potassium As a positively charged ion (cation), it is one of the essential minerals and is essential for cell and nerve function.
A blood test of the potassium levels is used by the doctor to further diagnose various diseases.
potassium Together with sodium as an antagonist, it is one of the most important electrolytes in the human body, which are essential for maintaining the so-called osmotic pressure in the cells.
Thus, as an electrolyte, potassium also regulates the water balance. Potassium occurs almost exclusively within the cells. As with sodium, the concentration gradient between the inside and outside of the cell is maintained on the cell wall with the help of a so-called ion pump (here sodium-potassium pump).
This creates an electrical voltage, which is a prerequisite for the transmission of information between the cells. This is why potassium, together with sodium and calcium, plays an essential role in the excitability of nerve and muscle cells, for example those of the heart. An adult body contains around 170 grams of potassium.
Adults need about 2g potassium Every day. Since the mineral is found in many foods, a balanced diet usually covers the need. The body itself keeps the potassium levels within narrow limits, as increasing or decreasing potassium levels can quickly lead to impulse disturbances in the muscles and nerves, which can then no longer contract properly.
The hormone aldosterone is responsible for regulating the potassium level. If the potassium level rises, the body releases more of this hormone, as it stimulates the kidneys to excrete more potassium.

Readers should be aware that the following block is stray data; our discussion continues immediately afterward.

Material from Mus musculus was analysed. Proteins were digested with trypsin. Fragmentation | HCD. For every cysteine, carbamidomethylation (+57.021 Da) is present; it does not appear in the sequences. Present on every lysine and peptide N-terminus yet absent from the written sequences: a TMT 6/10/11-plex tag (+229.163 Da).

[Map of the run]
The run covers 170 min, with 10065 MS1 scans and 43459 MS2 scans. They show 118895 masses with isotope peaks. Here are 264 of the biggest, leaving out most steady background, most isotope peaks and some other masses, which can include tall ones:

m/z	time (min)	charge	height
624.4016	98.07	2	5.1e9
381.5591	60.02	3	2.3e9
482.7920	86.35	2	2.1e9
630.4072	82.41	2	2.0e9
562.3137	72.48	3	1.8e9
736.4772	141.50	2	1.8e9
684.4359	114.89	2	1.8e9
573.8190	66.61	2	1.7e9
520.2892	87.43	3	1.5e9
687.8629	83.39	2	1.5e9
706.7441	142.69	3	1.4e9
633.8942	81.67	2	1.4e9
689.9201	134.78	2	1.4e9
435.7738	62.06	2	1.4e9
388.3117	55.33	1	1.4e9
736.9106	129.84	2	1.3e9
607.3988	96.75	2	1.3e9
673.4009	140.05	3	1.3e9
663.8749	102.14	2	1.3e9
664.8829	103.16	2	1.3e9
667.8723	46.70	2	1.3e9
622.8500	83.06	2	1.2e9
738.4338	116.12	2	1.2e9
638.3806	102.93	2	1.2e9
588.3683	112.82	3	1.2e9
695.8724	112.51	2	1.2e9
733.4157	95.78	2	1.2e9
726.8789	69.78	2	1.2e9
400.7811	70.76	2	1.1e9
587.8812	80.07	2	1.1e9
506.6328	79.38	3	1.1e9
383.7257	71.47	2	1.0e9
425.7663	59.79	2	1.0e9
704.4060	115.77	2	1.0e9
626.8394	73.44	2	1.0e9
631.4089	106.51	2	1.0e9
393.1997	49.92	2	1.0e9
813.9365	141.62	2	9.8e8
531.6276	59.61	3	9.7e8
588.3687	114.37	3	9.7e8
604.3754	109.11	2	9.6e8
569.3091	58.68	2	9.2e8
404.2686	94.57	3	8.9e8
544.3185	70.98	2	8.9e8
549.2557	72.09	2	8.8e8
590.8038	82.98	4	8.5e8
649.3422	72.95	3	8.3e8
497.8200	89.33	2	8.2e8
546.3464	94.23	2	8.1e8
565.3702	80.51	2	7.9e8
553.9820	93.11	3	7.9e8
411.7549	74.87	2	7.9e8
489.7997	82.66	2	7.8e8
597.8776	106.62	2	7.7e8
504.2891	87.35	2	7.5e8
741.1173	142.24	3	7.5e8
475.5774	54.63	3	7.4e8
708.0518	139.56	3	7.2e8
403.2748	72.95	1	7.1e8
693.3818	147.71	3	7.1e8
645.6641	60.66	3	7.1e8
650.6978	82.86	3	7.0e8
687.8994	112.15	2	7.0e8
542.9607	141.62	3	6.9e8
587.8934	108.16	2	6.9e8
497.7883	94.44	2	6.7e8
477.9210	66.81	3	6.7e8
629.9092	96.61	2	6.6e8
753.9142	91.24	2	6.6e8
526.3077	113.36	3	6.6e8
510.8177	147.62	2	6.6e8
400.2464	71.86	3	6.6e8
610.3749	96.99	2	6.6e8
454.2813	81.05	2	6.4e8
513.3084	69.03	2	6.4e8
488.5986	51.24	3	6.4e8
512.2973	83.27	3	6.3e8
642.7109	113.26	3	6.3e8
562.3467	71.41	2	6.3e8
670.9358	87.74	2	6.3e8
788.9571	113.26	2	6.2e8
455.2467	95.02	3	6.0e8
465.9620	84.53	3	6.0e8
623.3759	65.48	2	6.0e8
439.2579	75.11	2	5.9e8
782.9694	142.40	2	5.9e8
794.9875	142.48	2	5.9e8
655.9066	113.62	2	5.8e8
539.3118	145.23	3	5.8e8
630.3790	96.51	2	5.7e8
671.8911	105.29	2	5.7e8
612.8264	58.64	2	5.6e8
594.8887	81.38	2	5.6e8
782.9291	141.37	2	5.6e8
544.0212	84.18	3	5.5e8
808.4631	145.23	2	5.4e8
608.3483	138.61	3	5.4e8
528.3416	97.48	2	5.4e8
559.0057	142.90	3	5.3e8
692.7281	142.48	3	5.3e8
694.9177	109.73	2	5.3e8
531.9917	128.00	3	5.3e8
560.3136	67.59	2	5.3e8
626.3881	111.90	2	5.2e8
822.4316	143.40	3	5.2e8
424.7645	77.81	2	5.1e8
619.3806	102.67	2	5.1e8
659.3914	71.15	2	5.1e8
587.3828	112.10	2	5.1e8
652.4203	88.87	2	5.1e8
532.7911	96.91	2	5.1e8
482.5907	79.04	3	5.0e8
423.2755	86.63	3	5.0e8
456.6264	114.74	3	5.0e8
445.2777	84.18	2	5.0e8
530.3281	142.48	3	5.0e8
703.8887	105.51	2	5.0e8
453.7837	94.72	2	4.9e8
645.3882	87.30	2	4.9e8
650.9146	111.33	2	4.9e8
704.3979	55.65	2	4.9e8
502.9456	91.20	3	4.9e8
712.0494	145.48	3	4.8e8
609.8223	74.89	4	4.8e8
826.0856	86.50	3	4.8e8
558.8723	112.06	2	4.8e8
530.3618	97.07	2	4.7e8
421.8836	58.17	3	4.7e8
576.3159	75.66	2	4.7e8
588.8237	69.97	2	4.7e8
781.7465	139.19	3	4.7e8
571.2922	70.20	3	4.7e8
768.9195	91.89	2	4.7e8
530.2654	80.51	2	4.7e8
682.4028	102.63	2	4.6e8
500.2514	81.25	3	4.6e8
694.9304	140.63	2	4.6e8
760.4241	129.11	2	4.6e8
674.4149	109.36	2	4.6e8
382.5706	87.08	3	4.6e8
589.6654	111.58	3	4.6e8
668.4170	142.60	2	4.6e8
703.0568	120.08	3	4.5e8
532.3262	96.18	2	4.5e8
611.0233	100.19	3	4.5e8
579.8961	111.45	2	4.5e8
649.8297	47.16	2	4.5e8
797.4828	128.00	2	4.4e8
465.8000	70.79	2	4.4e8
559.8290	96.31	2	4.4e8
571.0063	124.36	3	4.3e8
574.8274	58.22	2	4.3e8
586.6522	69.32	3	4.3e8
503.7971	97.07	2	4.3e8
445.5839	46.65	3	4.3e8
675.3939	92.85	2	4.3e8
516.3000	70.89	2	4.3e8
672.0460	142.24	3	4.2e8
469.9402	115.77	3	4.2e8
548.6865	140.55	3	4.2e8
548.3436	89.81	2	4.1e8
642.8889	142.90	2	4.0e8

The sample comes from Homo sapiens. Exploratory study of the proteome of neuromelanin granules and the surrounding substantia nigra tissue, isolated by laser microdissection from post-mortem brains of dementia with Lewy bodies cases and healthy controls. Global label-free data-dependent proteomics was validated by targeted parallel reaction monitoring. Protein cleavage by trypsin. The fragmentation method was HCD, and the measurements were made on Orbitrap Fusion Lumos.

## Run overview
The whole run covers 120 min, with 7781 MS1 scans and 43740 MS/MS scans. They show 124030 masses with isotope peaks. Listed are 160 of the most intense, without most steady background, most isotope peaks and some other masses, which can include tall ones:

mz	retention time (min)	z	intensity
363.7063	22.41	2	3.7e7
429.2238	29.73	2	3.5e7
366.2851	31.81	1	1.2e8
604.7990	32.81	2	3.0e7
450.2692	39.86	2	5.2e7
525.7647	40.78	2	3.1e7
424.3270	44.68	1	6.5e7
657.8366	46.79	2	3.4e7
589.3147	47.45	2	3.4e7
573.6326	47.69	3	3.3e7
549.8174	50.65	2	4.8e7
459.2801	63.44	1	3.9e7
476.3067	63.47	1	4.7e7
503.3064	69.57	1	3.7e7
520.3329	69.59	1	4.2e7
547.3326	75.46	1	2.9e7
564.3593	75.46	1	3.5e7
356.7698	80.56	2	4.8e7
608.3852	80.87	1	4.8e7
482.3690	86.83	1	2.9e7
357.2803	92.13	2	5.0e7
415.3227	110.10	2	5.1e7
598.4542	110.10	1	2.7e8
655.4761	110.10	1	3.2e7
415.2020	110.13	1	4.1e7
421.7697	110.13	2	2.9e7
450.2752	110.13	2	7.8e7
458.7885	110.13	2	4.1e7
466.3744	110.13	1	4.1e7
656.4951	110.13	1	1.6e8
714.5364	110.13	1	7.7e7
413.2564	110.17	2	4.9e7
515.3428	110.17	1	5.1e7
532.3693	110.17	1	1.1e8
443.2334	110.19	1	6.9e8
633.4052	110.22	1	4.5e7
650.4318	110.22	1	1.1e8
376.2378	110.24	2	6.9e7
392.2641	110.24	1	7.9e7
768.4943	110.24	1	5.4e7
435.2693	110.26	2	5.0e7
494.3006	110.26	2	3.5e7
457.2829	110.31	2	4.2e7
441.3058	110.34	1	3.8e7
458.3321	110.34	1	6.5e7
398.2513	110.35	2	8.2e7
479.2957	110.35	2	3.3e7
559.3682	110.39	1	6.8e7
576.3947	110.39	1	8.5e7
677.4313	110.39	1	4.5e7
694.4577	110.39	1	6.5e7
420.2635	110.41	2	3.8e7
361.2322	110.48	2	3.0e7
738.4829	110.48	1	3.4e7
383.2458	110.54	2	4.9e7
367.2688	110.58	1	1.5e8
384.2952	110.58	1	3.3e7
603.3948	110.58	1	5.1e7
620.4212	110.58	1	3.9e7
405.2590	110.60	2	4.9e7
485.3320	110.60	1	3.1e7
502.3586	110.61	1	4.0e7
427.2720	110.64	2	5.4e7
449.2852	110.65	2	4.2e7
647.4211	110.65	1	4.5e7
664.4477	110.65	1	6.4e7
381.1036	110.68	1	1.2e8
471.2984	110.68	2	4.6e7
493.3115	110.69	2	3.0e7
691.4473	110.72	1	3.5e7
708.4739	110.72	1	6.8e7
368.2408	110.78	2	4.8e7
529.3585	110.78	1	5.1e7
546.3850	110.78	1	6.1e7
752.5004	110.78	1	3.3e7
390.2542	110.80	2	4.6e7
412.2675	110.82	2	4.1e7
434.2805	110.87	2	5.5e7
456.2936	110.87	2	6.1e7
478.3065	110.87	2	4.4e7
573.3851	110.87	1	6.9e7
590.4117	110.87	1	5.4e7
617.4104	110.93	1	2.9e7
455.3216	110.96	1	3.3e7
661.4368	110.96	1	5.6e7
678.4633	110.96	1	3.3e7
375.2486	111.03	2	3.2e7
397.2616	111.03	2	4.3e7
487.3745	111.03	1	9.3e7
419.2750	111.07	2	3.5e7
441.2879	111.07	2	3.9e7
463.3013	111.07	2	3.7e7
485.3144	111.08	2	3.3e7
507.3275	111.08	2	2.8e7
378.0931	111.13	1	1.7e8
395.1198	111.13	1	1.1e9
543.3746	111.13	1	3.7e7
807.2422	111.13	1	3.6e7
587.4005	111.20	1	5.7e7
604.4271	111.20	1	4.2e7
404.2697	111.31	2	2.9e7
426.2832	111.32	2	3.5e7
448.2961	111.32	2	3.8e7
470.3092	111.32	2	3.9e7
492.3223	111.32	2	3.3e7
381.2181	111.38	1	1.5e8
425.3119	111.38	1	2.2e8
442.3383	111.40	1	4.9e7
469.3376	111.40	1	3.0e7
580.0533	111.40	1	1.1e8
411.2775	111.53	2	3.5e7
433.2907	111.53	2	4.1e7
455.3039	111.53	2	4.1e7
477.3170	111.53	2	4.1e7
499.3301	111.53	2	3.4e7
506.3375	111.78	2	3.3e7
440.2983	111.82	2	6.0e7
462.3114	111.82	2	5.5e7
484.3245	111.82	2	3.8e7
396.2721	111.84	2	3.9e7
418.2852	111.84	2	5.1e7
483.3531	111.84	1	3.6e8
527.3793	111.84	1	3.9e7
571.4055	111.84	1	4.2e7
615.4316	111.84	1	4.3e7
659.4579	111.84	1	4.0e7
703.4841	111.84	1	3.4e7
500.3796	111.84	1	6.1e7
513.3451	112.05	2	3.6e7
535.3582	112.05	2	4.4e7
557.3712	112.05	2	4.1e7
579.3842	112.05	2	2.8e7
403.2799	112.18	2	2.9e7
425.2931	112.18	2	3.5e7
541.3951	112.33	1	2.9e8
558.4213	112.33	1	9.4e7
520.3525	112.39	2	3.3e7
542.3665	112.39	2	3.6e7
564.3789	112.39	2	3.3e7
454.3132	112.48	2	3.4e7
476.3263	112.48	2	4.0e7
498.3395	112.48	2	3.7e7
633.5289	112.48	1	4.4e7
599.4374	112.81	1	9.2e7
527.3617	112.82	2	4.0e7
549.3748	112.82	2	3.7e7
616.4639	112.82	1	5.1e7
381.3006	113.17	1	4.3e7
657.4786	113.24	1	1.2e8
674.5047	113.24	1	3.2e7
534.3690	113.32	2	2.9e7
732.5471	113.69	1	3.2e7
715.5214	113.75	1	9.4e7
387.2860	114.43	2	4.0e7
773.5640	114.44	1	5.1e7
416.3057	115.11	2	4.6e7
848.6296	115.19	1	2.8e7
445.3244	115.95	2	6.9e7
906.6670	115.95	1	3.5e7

However, potassium is not only important for muscle and nerve functions, it also regulates the fluid balance within the cells. In addition, it plays a role in the production of various proteins, regulates blood pressure and heartbeat and is involved in carbohydrate metabolism and thus in energy production.
A potassium deficiency is usually caused by an increased loss of fluids. Since the potassium value is strongly linked to the sodium value, an increased intake of sodium automatically leads to a higher excretion of potassium. A high-salt diet can therefore lead to a lack of potassium. Certain medications such as laxatives and diuretics can also lead to a deficiency. Vomiting and diarrhea, alcoholism, eating disorders such as bulimia and anorexia, certain intestinal diseases and decreased fluid intake also often lead to a deficiency symptom.
Symptoms for this are usually tiredness, reduced performance, cramps, muscle pain, circulatory problems and cardiac arrhythmias. A potassium deficiency can easily be counteracted by changing your diet.
Athletes in particular should make sure they get enough intake, as they lose more potassium through sweating. Endurance athletes or athletes with intensive training are particularly affected here. A deficiency can lead to serious performance losses and muscle complaints.
However, the effects of an excess of potassium are more extreme, as it can quickly lead to life-threatening cardiac arrhythmias with ventricular fibrillation and even death. In bodybuilding in particular, the use of appropriate preparations, which are supposed to provide drainage before a competition, has already led to some deaths.
Food with a high percentage of potassium are above all plant-based foods such as fruits and vegetables, grains and nuts. There is a lot of potassium in wheat germ, avocados and bananas in particular. When preparing vegetables, make sure that potassium is transferred to the water through boiling. If this is no longer used, the potassium is also lost.